The Obama administration will stop implementation of a controversial long-term care program included in last year's health care overhaul after determining they cannot find a way to make it fiscally sound and still meet the law's requirements.
Blue Shield of California announced that it would be returning $295 million to its customers this year, fulfilling its pledge to limit net income to 2 percent of revenue. White House officials credited the health care overhaul while at least one veteran analyst called the move a public relations stunt.
The accountable care organization (ACO) proposal issued earlier this year by Medicare officials was slammed hard from all sides and even labeled "unworkable" by one top hospital industry official.
House Democrats who specialize in health care policy called on the joint deficit reduction committee to preserve Medicare and Medicaid and fix Medicare's flawed physician reimbursement formula, while offering up familiar health care savings proposals.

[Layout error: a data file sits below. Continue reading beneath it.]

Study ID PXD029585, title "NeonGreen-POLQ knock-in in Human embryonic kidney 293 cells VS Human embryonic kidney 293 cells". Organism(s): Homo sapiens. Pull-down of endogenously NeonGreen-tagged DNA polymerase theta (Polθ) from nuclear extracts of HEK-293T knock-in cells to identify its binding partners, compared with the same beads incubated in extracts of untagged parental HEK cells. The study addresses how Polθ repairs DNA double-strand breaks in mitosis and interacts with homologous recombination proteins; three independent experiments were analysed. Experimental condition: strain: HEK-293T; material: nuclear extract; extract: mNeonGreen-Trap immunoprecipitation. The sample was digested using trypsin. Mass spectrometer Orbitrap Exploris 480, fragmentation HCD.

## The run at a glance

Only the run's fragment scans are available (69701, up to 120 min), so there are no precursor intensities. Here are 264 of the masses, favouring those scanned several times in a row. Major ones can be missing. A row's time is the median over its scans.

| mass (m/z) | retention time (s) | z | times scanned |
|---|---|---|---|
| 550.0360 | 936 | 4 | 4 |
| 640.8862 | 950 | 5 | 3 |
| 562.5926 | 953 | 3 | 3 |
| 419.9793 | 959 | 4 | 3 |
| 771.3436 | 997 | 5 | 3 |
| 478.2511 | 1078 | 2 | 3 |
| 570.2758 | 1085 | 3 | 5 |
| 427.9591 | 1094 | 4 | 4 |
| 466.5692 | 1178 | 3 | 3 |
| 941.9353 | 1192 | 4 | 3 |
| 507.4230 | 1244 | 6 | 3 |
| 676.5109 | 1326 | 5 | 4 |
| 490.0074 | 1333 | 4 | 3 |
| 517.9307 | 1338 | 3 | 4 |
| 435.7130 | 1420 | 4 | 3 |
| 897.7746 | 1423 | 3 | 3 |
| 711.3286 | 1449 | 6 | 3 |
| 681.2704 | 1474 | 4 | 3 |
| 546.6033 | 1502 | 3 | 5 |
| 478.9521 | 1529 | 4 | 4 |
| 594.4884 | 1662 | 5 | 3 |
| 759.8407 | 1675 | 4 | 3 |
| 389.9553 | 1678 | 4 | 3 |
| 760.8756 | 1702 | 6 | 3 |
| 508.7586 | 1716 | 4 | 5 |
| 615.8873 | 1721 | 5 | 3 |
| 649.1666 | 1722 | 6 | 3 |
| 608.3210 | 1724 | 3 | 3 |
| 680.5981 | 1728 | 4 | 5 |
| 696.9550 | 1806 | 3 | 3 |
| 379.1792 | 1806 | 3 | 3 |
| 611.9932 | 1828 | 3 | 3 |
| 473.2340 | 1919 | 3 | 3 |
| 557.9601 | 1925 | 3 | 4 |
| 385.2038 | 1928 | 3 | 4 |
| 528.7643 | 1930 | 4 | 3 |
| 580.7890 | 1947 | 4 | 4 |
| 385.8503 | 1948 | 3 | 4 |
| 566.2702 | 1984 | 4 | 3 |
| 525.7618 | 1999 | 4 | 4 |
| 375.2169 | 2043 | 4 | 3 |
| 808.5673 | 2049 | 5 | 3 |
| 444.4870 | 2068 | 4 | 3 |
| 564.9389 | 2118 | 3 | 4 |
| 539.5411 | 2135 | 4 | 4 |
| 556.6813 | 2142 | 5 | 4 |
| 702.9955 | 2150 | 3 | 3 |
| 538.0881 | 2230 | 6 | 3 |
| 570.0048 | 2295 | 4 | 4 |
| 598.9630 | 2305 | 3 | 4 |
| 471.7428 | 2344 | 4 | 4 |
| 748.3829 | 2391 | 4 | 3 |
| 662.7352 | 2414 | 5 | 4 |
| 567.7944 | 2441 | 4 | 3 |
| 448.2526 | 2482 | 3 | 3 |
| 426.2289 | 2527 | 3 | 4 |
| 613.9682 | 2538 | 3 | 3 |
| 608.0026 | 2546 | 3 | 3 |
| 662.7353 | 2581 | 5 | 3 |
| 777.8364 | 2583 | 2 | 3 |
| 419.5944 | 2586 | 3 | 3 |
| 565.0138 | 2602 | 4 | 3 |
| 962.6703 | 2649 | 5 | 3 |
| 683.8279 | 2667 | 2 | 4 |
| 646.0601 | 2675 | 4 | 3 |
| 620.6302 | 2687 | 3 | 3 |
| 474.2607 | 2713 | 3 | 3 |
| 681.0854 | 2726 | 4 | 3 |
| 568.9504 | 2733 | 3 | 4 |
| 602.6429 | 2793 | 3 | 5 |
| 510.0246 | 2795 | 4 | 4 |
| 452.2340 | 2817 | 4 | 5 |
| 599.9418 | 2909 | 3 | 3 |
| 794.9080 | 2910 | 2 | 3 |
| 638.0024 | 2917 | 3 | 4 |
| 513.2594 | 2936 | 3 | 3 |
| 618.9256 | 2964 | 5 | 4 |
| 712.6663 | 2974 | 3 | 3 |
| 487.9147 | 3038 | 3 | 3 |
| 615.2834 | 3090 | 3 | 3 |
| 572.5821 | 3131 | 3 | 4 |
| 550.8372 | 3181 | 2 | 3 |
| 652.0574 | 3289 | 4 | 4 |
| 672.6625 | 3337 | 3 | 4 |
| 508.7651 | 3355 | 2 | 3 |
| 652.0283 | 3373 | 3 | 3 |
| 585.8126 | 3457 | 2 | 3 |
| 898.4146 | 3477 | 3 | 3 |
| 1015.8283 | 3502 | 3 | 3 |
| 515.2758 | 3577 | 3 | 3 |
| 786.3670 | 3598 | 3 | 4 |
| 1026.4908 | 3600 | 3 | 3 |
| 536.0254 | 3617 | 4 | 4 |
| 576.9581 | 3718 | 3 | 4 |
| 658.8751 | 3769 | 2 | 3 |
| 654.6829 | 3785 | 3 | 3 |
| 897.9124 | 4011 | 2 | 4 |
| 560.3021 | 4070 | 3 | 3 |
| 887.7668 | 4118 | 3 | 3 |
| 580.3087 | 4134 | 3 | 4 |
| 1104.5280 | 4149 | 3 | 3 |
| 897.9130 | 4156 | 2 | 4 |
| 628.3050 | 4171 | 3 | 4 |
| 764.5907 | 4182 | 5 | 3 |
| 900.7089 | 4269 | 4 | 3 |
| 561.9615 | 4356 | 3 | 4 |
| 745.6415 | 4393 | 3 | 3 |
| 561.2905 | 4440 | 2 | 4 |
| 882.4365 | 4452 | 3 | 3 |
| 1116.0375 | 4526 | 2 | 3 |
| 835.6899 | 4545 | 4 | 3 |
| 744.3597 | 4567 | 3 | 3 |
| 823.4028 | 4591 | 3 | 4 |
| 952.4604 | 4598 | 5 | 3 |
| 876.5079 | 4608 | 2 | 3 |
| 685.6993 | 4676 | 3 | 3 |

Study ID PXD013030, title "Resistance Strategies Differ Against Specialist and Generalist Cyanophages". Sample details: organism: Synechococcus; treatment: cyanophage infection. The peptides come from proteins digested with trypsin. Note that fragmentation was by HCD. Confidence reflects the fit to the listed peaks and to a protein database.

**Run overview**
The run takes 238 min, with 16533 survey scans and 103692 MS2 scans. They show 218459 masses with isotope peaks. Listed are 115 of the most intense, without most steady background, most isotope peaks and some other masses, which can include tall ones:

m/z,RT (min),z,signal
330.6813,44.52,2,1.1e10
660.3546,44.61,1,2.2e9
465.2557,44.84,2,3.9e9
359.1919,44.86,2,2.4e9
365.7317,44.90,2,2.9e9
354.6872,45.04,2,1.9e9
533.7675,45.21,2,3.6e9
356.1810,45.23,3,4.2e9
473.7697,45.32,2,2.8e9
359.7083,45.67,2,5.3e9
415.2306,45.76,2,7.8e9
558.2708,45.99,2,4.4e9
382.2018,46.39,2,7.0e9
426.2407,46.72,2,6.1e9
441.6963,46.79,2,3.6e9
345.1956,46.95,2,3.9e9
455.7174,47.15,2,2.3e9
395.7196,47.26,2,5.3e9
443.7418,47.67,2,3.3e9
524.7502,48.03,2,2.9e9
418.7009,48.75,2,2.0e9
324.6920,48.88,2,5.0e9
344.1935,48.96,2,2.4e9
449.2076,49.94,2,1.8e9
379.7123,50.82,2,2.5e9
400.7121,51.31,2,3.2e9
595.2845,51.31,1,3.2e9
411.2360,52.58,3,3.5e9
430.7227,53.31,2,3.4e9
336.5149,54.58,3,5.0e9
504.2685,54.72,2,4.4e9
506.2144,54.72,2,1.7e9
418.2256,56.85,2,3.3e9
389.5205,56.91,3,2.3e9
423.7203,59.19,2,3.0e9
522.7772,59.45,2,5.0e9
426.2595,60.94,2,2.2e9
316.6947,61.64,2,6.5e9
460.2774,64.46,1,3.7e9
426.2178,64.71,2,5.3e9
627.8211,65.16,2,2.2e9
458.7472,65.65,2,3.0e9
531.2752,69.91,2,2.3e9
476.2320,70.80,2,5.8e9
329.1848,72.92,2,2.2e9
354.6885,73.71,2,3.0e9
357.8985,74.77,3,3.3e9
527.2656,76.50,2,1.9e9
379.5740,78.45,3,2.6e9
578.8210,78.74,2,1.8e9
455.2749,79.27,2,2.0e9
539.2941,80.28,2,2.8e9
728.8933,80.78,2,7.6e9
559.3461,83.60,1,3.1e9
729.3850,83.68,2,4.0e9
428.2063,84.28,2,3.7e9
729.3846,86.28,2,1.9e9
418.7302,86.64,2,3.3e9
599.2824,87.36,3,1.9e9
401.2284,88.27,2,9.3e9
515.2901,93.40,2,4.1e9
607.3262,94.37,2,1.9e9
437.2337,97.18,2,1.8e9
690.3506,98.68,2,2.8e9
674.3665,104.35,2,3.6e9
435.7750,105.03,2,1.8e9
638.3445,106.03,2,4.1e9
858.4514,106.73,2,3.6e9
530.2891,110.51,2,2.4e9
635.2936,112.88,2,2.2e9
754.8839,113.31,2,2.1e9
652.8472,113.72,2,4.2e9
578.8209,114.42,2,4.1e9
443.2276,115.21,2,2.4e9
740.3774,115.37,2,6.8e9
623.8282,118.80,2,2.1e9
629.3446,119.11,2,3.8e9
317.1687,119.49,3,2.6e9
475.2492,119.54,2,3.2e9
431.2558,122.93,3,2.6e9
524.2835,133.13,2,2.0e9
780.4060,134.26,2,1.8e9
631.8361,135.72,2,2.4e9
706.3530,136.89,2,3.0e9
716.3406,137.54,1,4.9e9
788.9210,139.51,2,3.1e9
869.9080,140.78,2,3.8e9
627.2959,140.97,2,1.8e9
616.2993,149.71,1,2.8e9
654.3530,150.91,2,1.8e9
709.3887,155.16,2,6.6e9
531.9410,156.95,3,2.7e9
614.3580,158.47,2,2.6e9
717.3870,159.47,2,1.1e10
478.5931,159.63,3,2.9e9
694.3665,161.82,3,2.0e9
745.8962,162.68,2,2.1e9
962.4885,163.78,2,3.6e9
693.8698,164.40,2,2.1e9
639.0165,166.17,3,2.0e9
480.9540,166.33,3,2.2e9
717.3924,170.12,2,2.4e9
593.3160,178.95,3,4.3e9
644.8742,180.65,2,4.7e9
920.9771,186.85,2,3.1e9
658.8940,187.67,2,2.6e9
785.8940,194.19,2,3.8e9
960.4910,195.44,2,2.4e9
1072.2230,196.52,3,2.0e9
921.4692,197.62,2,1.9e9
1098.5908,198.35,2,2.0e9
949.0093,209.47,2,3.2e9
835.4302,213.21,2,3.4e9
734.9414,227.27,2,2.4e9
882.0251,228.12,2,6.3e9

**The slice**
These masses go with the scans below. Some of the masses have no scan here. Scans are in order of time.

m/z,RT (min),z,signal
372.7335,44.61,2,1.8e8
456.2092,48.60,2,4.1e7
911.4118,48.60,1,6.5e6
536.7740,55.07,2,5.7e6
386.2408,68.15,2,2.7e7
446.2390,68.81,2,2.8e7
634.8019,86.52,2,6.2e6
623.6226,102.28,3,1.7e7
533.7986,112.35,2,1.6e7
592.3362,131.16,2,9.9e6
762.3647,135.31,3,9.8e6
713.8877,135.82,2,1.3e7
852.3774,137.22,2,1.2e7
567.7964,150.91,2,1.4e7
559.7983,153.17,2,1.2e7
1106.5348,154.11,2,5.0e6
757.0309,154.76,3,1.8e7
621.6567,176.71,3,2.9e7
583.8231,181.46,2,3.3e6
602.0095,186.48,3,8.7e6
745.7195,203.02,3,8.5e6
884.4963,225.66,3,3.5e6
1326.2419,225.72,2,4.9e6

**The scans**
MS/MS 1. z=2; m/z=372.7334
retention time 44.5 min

The health care law aims to spur competition among insurers to lower premium costs for individuals and small employers by creating state health insurance exchanges, but in many instances, there aren't that many insurers around to compete, a new study suggests.
A former Medicare administrator expressed some doubts about whether the committee charged with reaching a deal on deficit reduction can come up with a plan that can pass Congress.